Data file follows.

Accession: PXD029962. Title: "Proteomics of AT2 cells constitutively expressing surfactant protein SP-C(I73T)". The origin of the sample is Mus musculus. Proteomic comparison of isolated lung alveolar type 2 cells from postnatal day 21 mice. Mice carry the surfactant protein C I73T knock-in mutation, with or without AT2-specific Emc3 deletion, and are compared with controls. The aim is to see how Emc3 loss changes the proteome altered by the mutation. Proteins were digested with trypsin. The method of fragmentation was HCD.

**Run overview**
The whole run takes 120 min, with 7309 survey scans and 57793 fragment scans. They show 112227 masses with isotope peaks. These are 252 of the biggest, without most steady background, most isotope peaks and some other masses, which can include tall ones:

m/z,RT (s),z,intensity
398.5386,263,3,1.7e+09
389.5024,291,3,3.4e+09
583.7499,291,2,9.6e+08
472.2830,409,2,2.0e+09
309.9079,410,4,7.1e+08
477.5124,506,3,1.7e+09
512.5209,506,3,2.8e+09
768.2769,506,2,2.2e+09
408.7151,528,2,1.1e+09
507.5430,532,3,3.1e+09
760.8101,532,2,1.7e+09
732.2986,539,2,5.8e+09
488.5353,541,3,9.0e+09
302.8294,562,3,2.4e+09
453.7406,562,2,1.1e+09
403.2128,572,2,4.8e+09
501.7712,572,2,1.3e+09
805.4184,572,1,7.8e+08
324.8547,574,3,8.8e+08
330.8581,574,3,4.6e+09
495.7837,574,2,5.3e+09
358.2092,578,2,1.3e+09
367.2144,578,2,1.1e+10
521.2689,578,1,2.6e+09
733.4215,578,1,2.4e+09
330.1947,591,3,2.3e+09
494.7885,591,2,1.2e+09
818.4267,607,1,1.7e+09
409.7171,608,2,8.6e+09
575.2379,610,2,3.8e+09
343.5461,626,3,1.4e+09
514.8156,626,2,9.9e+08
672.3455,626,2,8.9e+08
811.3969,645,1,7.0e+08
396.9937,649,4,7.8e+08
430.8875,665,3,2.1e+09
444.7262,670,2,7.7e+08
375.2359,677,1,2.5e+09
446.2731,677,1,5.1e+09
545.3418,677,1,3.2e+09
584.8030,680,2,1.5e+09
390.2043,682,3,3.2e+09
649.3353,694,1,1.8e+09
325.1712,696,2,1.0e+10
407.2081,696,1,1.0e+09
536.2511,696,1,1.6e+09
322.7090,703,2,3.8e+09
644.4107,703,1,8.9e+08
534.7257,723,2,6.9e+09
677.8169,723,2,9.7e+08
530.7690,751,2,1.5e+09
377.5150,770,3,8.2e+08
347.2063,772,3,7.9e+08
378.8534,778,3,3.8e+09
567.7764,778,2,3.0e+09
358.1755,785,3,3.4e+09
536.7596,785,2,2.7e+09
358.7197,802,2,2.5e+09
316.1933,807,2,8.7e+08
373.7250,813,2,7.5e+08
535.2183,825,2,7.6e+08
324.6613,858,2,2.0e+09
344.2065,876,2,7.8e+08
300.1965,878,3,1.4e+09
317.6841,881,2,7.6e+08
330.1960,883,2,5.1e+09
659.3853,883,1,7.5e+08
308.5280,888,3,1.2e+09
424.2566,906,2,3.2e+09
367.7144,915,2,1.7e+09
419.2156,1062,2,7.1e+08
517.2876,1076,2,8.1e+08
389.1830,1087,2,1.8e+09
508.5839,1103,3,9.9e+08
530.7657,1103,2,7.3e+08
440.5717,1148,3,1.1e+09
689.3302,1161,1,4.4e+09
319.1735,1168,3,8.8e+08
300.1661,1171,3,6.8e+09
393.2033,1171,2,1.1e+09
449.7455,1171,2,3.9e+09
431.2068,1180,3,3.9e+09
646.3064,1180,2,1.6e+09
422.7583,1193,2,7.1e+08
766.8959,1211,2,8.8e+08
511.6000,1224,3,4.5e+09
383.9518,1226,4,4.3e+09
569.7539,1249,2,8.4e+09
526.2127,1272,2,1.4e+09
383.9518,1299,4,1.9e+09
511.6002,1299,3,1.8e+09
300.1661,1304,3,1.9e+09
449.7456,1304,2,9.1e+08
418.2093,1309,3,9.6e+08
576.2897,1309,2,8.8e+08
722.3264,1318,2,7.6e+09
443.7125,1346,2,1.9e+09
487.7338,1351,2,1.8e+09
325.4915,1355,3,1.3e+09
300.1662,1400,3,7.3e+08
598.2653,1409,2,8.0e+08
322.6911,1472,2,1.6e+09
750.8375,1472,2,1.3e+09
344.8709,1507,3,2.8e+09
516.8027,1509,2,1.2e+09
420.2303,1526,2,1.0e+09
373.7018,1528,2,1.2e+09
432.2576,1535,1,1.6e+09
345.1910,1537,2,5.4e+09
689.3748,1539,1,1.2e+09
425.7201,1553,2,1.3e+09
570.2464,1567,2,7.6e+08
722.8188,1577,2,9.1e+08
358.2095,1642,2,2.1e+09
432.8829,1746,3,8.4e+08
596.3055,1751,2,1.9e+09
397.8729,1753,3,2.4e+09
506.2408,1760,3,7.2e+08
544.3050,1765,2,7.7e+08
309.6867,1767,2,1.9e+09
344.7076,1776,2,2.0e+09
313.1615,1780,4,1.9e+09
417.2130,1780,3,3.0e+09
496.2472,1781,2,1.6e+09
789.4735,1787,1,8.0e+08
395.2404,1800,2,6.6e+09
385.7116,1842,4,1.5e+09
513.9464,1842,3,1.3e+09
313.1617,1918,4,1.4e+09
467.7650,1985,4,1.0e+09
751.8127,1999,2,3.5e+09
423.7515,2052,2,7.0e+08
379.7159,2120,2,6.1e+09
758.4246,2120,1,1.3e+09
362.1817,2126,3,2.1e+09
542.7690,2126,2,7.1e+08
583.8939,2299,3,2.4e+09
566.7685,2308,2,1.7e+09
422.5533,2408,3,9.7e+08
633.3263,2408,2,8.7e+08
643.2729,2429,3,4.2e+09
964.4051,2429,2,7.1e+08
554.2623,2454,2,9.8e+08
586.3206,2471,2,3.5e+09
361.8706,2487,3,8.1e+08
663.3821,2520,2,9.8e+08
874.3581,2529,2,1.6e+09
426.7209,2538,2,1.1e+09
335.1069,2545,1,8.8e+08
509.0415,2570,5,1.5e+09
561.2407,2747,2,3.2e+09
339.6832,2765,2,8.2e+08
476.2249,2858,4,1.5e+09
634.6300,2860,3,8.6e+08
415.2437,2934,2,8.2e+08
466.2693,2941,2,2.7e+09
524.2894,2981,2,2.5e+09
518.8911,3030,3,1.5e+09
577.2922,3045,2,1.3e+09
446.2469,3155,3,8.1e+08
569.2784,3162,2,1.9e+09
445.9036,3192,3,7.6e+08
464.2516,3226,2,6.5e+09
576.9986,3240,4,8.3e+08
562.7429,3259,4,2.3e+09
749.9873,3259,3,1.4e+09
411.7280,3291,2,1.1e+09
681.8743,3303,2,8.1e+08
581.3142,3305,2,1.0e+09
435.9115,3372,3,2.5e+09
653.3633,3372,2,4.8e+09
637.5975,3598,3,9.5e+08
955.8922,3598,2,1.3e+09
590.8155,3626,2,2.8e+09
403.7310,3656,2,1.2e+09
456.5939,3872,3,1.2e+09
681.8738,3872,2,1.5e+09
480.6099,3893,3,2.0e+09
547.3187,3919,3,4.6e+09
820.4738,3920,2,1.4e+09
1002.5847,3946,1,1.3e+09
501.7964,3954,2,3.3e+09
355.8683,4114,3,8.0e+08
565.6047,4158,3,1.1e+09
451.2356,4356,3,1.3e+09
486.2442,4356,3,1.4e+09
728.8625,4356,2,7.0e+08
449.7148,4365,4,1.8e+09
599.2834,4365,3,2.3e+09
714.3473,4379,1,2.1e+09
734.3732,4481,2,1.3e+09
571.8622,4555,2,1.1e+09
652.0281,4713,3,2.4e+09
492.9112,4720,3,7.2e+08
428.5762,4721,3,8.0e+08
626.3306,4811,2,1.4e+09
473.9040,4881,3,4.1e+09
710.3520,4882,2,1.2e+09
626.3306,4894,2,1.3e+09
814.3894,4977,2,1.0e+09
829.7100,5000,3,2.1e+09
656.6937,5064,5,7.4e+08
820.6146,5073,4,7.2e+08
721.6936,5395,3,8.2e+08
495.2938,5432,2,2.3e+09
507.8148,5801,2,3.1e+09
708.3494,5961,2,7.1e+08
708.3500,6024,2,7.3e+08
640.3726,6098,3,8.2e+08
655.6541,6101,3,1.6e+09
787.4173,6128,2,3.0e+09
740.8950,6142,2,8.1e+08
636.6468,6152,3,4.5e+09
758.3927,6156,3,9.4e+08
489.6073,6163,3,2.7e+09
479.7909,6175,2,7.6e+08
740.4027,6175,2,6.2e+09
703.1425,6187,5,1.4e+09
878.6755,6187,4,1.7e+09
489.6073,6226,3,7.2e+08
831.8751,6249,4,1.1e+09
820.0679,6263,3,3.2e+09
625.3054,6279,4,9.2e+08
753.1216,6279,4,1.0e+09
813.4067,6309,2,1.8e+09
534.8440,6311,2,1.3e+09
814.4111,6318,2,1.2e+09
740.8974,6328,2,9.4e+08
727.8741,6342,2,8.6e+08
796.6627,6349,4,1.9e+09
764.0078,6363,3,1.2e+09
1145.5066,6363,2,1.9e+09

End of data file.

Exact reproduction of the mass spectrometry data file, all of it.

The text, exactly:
Accession: PXD029962. Title: "Proteomics of AT2 cells constitutively expressing surfactant protein SP-C(I73T)". The origin of the sample is Mus musculus. Proteomic comparison of isolated lung alveolar type 2 cells from postnatal day 21 mice. Mice carry the surfactant protein C I73T knock-in mutation, with or without AT2-specific Emc3 deletion, and are compared with controls. The aim is to see how Emc3 loss changes the proteome altered by the mutation. Proteins were digested with trypsin. The method of fragmentation was HCD.

**Run overview**
The whole run takes 120 min, with 7309 survey scans and 57793 fragment scans. They show 112227 masses with isotope peaks. These are 252 of the biggest, without most steady background, most isotope peaks and some other masses, which can include tall ones:

m/z,RT (s),z,intensity
398.5386,263,3,1.7e+09
389.5024,291,3,3.4e+09
583.7499,291,2,9.6e+08
472.2830,409,2,2.0e+09
309.9079,410,4,7.1e+08
477.5124,506,3,1.7e+09
512.5209,506,3,2.8e+09
768.2769,506,2,2.2e+09
408.7151,528,2,1.1e+09
507.5430,532,3,3.1e+09
760.8101,532,2,1.7e+09
732.2986,539,2,5.8e+09
488.5353,541,3,9.0e+09
302.8294,562,3,2.4e+09
453.7406,562,2,1.1e+09
403.2128,572,2,4.8e+09
501.7712,572,2,1.3e+09
805.4184,572,1,7.8e+08
324.8547,574,3,8.8e+08
330.8581,574,3,4.6e+09
495.7837,574,2,5.3e+09
358.2092,578,2,1.3e+09
367.2144,578,2,1.1e+10
521.2689,578,1,2.6e+09
733.4215,578,1,2.4e+09
330.1947,591,3,2.3e+09
494.7885,591,2,1.2e+09
818.4267,607,1,1.7e+09
409.7171,608,2,8.6e+09
575.2379,610,2,3.8e+09
343.5461,626,3,1.4e+09
514.8156,626,2,9.9e+08
672.3455,626,2,8.9e+08
811.3969,645,1,7.0e+08
396.9937,649,4,7.8e+08
430.8875,665,3,2.1e+09
444.7262,670,2,7.7e+08
375.2359,677,1,2.5e+09
446.2731,677,1,5.1e+09
545.3418,677,1,3.2e+09
584.8030,680,2,1.5e+09
390.2043,682,3,3.2e+09
649.3353,694,1,1.8e+09
325.1712,696,2,1.0e+10
407.2081,696,1,1.0e+09
536.2511,696,1,1.6e+09
322.7090,703,2,3.8e+09
644.4107,703,1,8.9e+08
534.7257,723,2,6.9e+09
677.8169,723,2,9.7e+08
530.7690,751,2,1.5e+09
377.5150,770,3,8.2e+08
347.2063,772,3,7.9e+08
378.8534,778,3,3.8e+09
567.7764,778,2,3.0e+09
358.1755,785,3,3.4e+09
536.7596,785,2,2.7e+09
358.7197,802,2,2.5e+09
316.1933,807,2,8.7e+08
373.7250,813,2,7.5e+08
535.2183,825,2,7.6e+08
324.6613,858,2,2.0e+09
344.2065,876,2,7.8e+08
300.1965,878,3,1.4e+09
317.6841,881,2,7.6e+08
330.1960,883,2,5.1e+09
659.3853,883,1,7.5e+08
308.5280,888,3,1.2e+09
424.2566,906,2,3.2e+09
367.7144,915,2,1.7e+09
419.2156,1062,2,7.1e+08
517.2876,1076,2,8.1e+08
389.1830,1087,2,1.8e+09
508.5839,1103,3,9.9e+08
530.7657,1103,2,7.3e+08
440.5717,1148,3,1.1e+09
689.3302,1161,1,4.4e+09
319.1735,1168,3,8.8e+08
300.1661,1171,3,6.8e+09
393.2033,1171,2,1.1e+09
449.7455,1171,2,3.9e+09
431.2068,1180,3,3.9e+09
646.3064,1180,2,1.6e+09
422.7583,1193,2,7.1e+08
766.8959,1211,2,8.8e+08
511.6000,1224,3,4.5e+09
383.9518,1226,4,4.3e+09
569.7539,1249,2,8.4e+09
526.2127,1272,2,1.4e+09
383.9518,1299,4,1.9e+09
511.6002,1299,3,1.8e+09
300.1661,1304,3,1.9e+09
449.7456,1304,2,9.1e+08
418.2093,1309,3,9.6e+08
576.2897,1309,2,8.8e+08
722.3264,1318,2,7.6e+09
443.7125,1346,2,1.9e+09
487.7338,1351,2,1.8e+09
325.4915,1355,3,1.3e+09
300.1662,1400,3,7.3e+08
598.2653,1409,2,8.0e+08
322.6911,1472,2,1.6e+09
750.8375,1472,2,1.3e+09
344.8709,1507,3,2.8e+09
516.8027,1509,2,1.2e+09
420.2303,1526,2,1.0e+09
373.7018,1528,2,1.2e+09
432.2576,1535,1,1.6e+09
345.1910,1537,2,5.4e+09
689.3748,1539,1,1.2e+09
425.7201,1553,2,1.3e+09
570.2464,1567,2,7.6e+08
722.8188,1577,2,9.1e+08
358.2095,1642,2,2.1e+09
432.8829,1746,3,8.4e+08
596.3055,1751,2,1.9e+09
397.8729,1753,3,2.4e+09
506.2408,1760,3,7.2e+08
544.3050,1765,2,7.7e+08
309.6867,1767,2,1.9e+09
344.7076,1776,2,2.0e+09
313.1615,1780,4,1.9e+09
417.2130,1780,3,3.0e+09
496.2472,1781,2,1.6e+09
789.4735,1787,1,8.0e+08
395.2404,1800,2,6.6e+09
385.7116,1842,4,1.5e+09
513.9464,1842,3,1.3e+09
313.1617,1918,4,1.4e+09
467.7650,1985,4,1.0e+09
751.8127,1999,2,3.5e+09
423.7515,2052,2,7.0e+08
379.7159,2120,2,6.1e+09
758.4246,2120,1,1.3e+09
362.1817,2126,3,2.1e+09
542.7690,2126,2,7.1e+08
583.8939,2299,3,2.4e+09
566.7685,2308,2,1.7e+09
422.5533,2408,3,9.7e+08
633.3263,2408,2,8.7e+08
643.2729,2429,3,4.2e+09
964.4051,2429,2,7.1e+08
554.2623,2454,2,9.8e+08
586.3206,2471,2,3.5e+09
361.8706,2487,3,8.1e+08
663.3821,2520,2,9.8e+08
874.3581,2529,2,1.6e+09
426.7209,2538,2,1.1e+09
335.1069,2545,1,8.8e+08
509.0415,2570,5,1.5e+09
561.2407,2747,2,3.2e+09
339.6832,2765,2,8.2e+08
476.2249,2858,4,1.5e+09
634.6300,2860,3,8.6e+08
415.2437,2934,2,8.2e+08
466.2693,2941,2,2.7e+09
524.2894,2981,2,2.5e+09
518.8911,3030,3,1.5e+09
577.2922,3045,2,1.3e+09
446.2469,3155,3,8.1e+08
569.2784,3162,2,1.9e+09
445.9036,3192,3,7.6e+08
464.2516,3226,2,6.5e+09
576.9986,3240,4,8.3e+08
562.7429,3259,4,2.3e+09
749.9873,3259,3,1.4e+09
411.7280,3291,2,1.1e+09
681.8743,3303,2,8.1e+08
581.3142,3305,2,1.0e+09
435.9115,3372,3,2.5e+09
653.3633,3372,2,4.8e+09
637.5975,3598,3,9.5e+08
955.8922,3598,2,1.3e+09
590.8155,3626,2,2.8e+09
403.7310,3656,2,1.2e+09
456.5939,3872,3,1.2e+09
681.8738,3872,2,1.5e+09
480.6099,3893,3,2.0e+09
547.3187,3919,3,4.6e+09
820.4738,3920,2,1.4e+09
1002.5847,3946,1,1.3e+09
501.7964,3954,2,3.3e+09
355.8683,4114,3,8.0e+08
565.6047,4158,3,1.1e+09
451.2356,4356,3,1.3e+09
486.2442,4356,3,1.4e+09
728.8625,4356,2,7.0e+08
449.7148,4365,4,1.8e+09
599.2834,4365,3,2.3e+09
714.3473,4379,1,2.1e+09
734.3732,4481,2,1.3e+09
571.8622,4555,2,1.1e+09
652.0281,4713,3,2.4e+09
492.9112,4720,3,7.2e+08
428.5762,4721,3,8.0e+08
626.3306,4811,2,1.4e+09
473.9040,4881,3,4.1e+09
710.3520,4882,2,1.2e+09
626.3306,4894,2,1.3e+09
814.3894,4977,2,1.0e+09
829.7100,5000,3,2.1e+09
656.6937,5064,5,7.4e+08
820.6146,5073,4,7.2e+08
721.6936,5395,3,8.2e+08
495.2938,5432,2,2.3e+09
507.8148,5801,2,3.1e+09
708.3494,5961,2,7.1e+08
708.3500,6024,2,7.3e+08
640.3726,6098,3,8.2e+08
655.6541,6101,3,1.6e+09
787.4173,6128,2,3.0e+09
740.8950,6142,2,8.1e+08
636.6468,6152,3,4.5e+09
758.3927,6156,3,9.4e+08
489.6073,6163,3,2.7e+09
479.7909,6175,2,7.6e+08
740.4027,6175,2,6.2e+09
703.1425,6187,5,1.4e+09
878.6755,6187,4,1.7e+09
489.6073,6226,3,7.2e+08
831.8751,6249,4,1.1e+09
820.0679,6263,3,3.2e+09
625.3054,6279,4,9.2e+08
753.1216,6279,4,1.0e+09
813.4067,6309,2,1.8e+09
534.8440,6311,2,1.3e+09
814.4111,6318,2,1.2e+09
740.8974,6328,2,9.4e+08
727.8741,6342,2,8.6e+08
796.6627,6349,4,1.9e+09
764.0078,6363,3,1.2e+09
1145.5066,6363,2,1.9e+09